This page contains suggestions on how to play Acean legionaries tactically.


The contubernium, or “tent group”, is comprised of six soldiers. Its standard formation is the “brick,” so named for its shape. Initiating this formation is called “making the brick.” (Legionaries facing insurmountable odds sometimes call this formation the “coffin.”)

The brick presents a broader silhouette against the approach than it does to its flanks. The idea of the formation is to engage a force while preventing its own encirclement. The brick has several variations depending on circumstances and the contubernium’s composition of classes. For example, a group of six melee fighters will find no need to provide protection to a back line making any variant shapes moot.

The standard brick is arrayed thus, with the enemy on this diagram approaching from above:

{1} {2} {3}
{4} {5} {6}

Each position is named after a piece of the legionary’s kit.

1 = Lorica (Front Left)
2 = Galea (Front Center)
3 = Scutum (Front Right)
4 = Hasta (Back Left)
5 = Pilum (Back Center)
6 = Spatha (Back Right)

In the classic Acean formation there are four “roles.” The front flanks mirror one another in purpose, as do the rear flanks. But the front and back of the center column have their own duties. A lot of story is tied into these four roles, but some of the roles have a practical application under the game rules.

Lorica (1) and Scutum (3): The “armor” and “shield” positions hold the front flanks of the brick. These positions are most likely to be flanked by enemies so they call for strongly defensive legionaries to hold them. They are traditionally held by melee classes able to slow the advance of foes that would slide around the formation into flanking positions.

Galea (2): The “helmet” must be a defensible character because it is on the front line, but it is not as vulnerable as the forward flanks because it cannot itself be flanked. Traditionally filled by a cleric for defensive and morale purposes. Frequently, the quintanus (or quintana) of the contubernium holds this position. It is also ideal for a paladin or any other class with short-range healing or that provides advantages to adjacent allies.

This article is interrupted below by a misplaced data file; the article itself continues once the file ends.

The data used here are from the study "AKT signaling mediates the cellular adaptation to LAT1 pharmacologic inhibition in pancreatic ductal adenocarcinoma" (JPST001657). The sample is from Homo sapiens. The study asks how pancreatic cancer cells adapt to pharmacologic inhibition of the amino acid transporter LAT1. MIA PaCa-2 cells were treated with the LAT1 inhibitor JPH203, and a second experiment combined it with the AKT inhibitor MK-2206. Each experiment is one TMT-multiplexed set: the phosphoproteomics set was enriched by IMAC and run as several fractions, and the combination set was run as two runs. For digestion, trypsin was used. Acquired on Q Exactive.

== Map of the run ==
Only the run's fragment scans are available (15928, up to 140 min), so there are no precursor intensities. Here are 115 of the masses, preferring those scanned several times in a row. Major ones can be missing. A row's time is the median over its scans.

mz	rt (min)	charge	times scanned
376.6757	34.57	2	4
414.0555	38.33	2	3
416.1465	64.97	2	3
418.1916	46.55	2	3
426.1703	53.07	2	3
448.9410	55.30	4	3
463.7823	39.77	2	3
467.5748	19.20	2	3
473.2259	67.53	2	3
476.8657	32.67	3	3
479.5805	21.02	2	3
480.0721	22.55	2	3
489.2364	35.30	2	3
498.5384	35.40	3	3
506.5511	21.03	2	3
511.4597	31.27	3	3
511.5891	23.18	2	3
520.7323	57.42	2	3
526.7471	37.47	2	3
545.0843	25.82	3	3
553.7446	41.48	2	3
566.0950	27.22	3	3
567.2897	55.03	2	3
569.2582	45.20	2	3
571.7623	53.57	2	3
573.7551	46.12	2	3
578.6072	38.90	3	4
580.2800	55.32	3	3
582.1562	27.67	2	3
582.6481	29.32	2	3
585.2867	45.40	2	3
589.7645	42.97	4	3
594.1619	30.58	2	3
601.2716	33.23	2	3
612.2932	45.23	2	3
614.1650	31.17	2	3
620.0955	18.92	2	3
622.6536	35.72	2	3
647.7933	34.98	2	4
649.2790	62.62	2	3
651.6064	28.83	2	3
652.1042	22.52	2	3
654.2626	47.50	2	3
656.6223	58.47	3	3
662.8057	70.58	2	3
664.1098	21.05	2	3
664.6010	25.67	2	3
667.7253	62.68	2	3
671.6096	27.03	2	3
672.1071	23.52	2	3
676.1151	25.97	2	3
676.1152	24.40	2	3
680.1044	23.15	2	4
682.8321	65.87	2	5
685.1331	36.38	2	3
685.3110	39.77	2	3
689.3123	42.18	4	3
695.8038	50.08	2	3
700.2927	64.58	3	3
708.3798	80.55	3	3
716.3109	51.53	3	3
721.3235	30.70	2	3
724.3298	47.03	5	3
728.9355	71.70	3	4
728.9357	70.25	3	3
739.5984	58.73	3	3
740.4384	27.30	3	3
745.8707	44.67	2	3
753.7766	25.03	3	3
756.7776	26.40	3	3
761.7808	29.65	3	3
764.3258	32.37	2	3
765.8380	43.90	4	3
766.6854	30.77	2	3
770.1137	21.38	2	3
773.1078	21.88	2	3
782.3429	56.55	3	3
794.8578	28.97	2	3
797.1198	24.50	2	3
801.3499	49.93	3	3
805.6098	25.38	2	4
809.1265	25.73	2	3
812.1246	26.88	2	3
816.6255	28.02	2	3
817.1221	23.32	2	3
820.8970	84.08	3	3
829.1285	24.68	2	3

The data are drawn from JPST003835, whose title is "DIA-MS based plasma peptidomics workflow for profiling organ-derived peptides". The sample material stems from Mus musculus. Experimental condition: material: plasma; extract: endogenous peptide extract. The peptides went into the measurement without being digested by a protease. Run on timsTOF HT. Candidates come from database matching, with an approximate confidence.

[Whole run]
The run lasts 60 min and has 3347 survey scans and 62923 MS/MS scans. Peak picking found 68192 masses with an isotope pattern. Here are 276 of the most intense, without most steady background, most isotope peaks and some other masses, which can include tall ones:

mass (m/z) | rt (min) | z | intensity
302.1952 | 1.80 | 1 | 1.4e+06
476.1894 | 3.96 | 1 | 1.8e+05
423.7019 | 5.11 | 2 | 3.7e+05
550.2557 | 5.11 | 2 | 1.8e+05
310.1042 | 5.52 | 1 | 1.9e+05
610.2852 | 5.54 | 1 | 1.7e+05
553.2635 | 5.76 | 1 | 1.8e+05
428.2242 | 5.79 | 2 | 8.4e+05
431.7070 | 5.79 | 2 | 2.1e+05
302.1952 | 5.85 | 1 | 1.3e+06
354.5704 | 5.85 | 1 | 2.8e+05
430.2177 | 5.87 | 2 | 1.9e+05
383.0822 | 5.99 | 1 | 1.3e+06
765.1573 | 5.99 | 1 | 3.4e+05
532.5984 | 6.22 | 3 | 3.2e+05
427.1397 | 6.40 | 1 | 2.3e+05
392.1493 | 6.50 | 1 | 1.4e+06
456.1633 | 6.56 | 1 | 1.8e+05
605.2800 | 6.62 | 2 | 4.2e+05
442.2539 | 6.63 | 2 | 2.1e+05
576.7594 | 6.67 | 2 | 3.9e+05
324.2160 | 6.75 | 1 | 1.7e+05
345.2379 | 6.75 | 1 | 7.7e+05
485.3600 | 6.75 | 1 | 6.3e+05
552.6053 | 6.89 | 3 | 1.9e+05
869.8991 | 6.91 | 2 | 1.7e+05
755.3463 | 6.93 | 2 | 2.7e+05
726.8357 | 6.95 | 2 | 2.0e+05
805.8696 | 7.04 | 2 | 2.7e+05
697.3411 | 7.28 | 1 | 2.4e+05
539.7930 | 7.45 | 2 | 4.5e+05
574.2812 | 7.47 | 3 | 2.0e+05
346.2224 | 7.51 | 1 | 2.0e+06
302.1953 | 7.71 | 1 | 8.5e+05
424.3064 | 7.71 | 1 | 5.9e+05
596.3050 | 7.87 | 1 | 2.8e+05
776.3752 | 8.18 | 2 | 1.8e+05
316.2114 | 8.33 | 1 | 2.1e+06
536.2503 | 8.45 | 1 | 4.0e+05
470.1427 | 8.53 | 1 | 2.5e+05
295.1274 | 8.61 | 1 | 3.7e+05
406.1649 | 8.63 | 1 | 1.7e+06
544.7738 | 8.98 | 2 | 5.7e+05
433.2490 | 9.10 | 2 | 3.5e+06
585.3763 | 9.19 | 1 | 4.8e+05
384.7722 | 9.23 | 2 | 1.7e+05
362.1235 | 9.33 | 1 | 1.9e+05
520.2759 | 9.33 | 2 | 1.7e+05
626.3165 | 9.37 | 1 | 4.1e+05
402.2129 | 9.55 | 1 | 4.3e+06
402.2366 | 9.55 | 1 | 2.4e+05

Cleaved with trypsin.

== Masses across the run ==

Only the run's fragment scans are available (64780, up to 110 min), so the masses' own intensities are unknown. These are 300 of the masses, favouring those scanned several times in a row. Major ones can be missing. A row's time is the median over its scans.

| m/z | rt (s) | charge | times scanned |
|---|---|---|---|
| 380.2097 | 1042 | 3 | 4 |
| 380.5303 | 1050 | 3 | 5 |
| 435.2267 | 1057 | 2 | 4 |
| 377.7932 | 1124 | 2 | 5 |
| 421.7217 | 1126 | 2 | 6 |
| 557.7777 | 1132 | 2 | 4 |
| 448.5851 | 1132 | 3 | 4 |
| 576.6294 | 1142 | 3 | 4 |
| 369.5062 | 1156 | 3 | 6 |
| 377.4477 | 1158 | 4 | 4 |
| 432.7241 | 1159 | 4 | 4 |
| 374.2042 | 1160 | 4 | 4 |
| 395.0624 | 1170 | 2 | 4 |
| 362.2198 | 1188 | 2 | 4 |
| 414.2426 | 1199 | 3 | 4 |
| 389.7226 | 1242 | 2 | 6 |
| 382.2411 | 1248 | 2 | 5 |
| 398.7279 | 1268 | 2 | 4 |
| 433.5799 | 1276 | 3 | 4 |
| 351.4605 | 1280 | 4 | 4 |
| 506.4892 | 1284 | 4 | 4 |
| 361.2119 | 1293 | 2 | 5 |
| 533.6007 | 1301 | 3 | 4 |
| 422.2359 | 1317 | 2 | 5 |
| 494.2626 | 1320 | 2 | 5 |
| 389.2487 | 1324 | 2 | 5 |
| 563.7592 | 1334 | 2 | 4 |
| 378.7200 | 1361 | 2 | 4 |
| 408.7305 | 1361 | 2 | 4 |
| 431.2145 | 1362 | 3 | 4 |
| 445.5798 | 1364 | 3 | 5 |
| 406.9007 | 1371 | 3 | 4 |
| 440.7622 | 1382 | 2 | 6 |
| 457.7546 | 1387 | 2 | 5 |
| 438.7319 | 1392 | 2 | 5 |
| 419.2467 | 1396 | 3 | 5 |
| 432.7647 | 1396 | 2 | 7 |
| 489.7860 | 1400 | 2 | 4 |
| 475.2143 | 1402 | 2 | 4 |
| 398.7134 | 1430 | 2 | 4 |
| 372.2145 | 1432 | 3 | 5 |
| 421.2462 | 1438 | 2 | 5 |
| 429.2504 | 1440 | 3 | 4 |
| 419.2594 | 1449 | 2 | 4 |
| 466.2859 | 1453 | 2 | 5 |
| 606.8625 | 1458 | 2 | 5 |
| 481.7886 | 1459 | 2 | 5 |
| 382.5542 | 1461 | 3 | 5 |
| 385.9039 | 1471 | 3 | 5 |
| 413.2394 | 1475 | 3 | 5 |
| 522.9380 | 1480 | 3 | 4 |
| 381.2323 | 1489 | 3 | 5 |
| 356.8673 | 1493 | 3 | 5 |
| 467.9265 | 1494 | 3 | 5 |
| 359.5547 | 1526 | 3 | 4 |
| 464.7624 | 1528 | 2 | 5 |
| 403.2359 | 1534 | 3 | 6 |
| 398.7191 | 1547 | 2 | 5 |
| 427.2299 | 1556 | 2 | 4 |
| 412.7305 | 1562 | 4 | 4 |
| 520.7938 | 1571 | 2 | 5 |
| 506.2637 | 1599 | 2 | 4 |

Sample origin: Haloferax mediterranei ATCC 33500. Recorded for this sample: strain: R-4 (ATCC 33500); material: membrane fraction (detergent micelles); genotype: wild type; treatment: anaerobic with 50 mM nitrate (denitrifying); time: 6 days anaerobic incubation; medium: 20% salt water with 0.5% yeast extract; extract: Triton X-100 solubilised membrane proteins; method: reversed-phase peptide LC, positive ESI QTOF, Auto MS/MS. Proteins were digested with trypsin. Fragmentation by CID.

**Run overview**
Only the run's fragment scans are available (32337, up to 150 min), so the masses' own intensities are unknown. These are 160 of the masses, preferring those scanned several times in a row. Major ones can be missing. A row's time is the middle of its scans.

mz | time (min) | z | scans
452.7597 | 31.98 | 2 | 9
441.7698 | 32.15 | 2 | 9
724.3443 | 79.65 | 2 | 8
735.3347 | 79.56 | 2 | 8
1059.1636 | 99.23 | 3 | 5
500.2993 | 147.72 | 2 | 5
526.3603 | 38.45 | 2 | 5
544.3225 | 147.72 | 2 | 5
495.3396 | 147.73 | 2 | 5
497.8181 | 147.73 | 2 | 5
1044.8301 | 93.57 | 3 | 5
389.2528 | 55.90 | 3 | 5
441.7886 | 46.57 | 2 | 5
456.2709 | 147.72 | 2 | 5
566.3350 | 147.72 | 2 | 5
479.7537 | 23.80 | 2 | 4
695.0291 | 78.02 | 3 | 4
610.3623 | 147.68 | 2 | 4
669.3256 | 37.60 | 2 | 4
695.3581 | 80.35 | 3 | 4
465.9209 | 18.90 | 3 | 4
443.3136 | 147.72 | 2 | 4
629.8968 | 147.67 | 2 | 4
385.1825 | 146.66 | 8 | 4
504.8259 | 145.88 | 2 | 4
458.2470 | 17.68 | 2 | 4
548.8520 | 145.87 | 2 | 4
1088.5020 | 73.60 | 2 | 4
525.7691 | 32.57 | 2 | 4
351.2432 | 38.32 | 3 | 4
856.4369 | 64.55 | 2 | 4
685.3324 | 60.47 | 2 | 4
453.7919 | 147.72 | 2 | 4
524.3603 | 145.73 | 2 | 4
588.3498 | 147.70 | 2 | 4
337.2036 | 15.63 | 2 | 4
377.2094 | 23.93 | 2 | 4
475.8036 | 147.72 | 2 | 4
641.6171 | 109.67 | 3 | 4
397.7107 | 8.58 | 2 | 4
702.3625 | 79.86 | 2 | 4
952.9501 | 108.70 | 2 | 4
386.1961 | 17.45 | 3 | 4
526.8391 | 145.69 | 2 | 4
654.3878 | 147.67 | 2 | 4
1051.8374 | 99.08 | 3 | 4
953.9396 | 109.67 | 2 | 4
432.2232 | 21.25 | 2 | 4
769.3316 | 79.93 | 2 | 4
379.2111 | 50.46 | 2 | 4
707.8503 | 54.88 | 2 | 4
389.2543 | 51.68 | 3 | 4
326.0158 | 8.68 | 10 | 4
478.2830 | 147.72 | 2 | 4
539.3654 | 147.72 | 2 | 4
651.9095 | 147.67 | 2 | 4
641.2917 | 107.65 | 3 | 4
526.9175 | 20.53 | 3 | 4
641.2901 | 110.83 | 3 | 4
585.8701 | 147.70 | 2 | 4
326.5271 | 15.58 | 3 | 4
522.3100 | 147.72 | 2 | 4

Hasta (4) and Spatha (6): The “spear” and “sword” are the least defined positions. Their roles generally include supporting the front line and preventing the Pilum (back center) from being attacked. These positions are good for classes that use reach weapons or ranged weapons.

Pilum (5): The “javelin” is usually manned by the character that is the most vulnerable or important. Arcane magic users prefer this spot. Commonly the whole back line is comprised of more vulnerable classes—those with fewer hit points or those who rely on ranged attacks—but the Pilum is the most protected.

It will be up to the players to supply their own functionality and tradition to each of these roles. This is particularly true because the array of character classes and capabilities in a contubernium will be widely varied based on player choice. The above descriptions simply provide a baseline that was taught during legionary training. To be truly successful, a contubernium must add its own layer of experience and military theory suited to the particular abilities and preferences of its own individual members.


Staying in formation provides significant advantages during combat. Though there are times when formations can be detrimental (a tempting target for a dragon’s area-affecting breath weapon), the brick is usually the contubernium’s best fighting tool.

Staying in formation and moving with the formation can be tricky. This campaign uses the Side Initiative optional rule; a single initiative roll represents each side and each side acts together before anyone on the other side. When it is the players’ turns, each player can use some (or all) of her movement for the round to form around the quintanus or quintana.

Players can also discuss (even in detail) their strategies for movement and position. After all, the characters have drilled the use of their formations thousands of times in thousands of scenarios during training. Player planning, even during a combat, reflects the characters’ well-trained coordination.


The Autumn Republic Randy Randy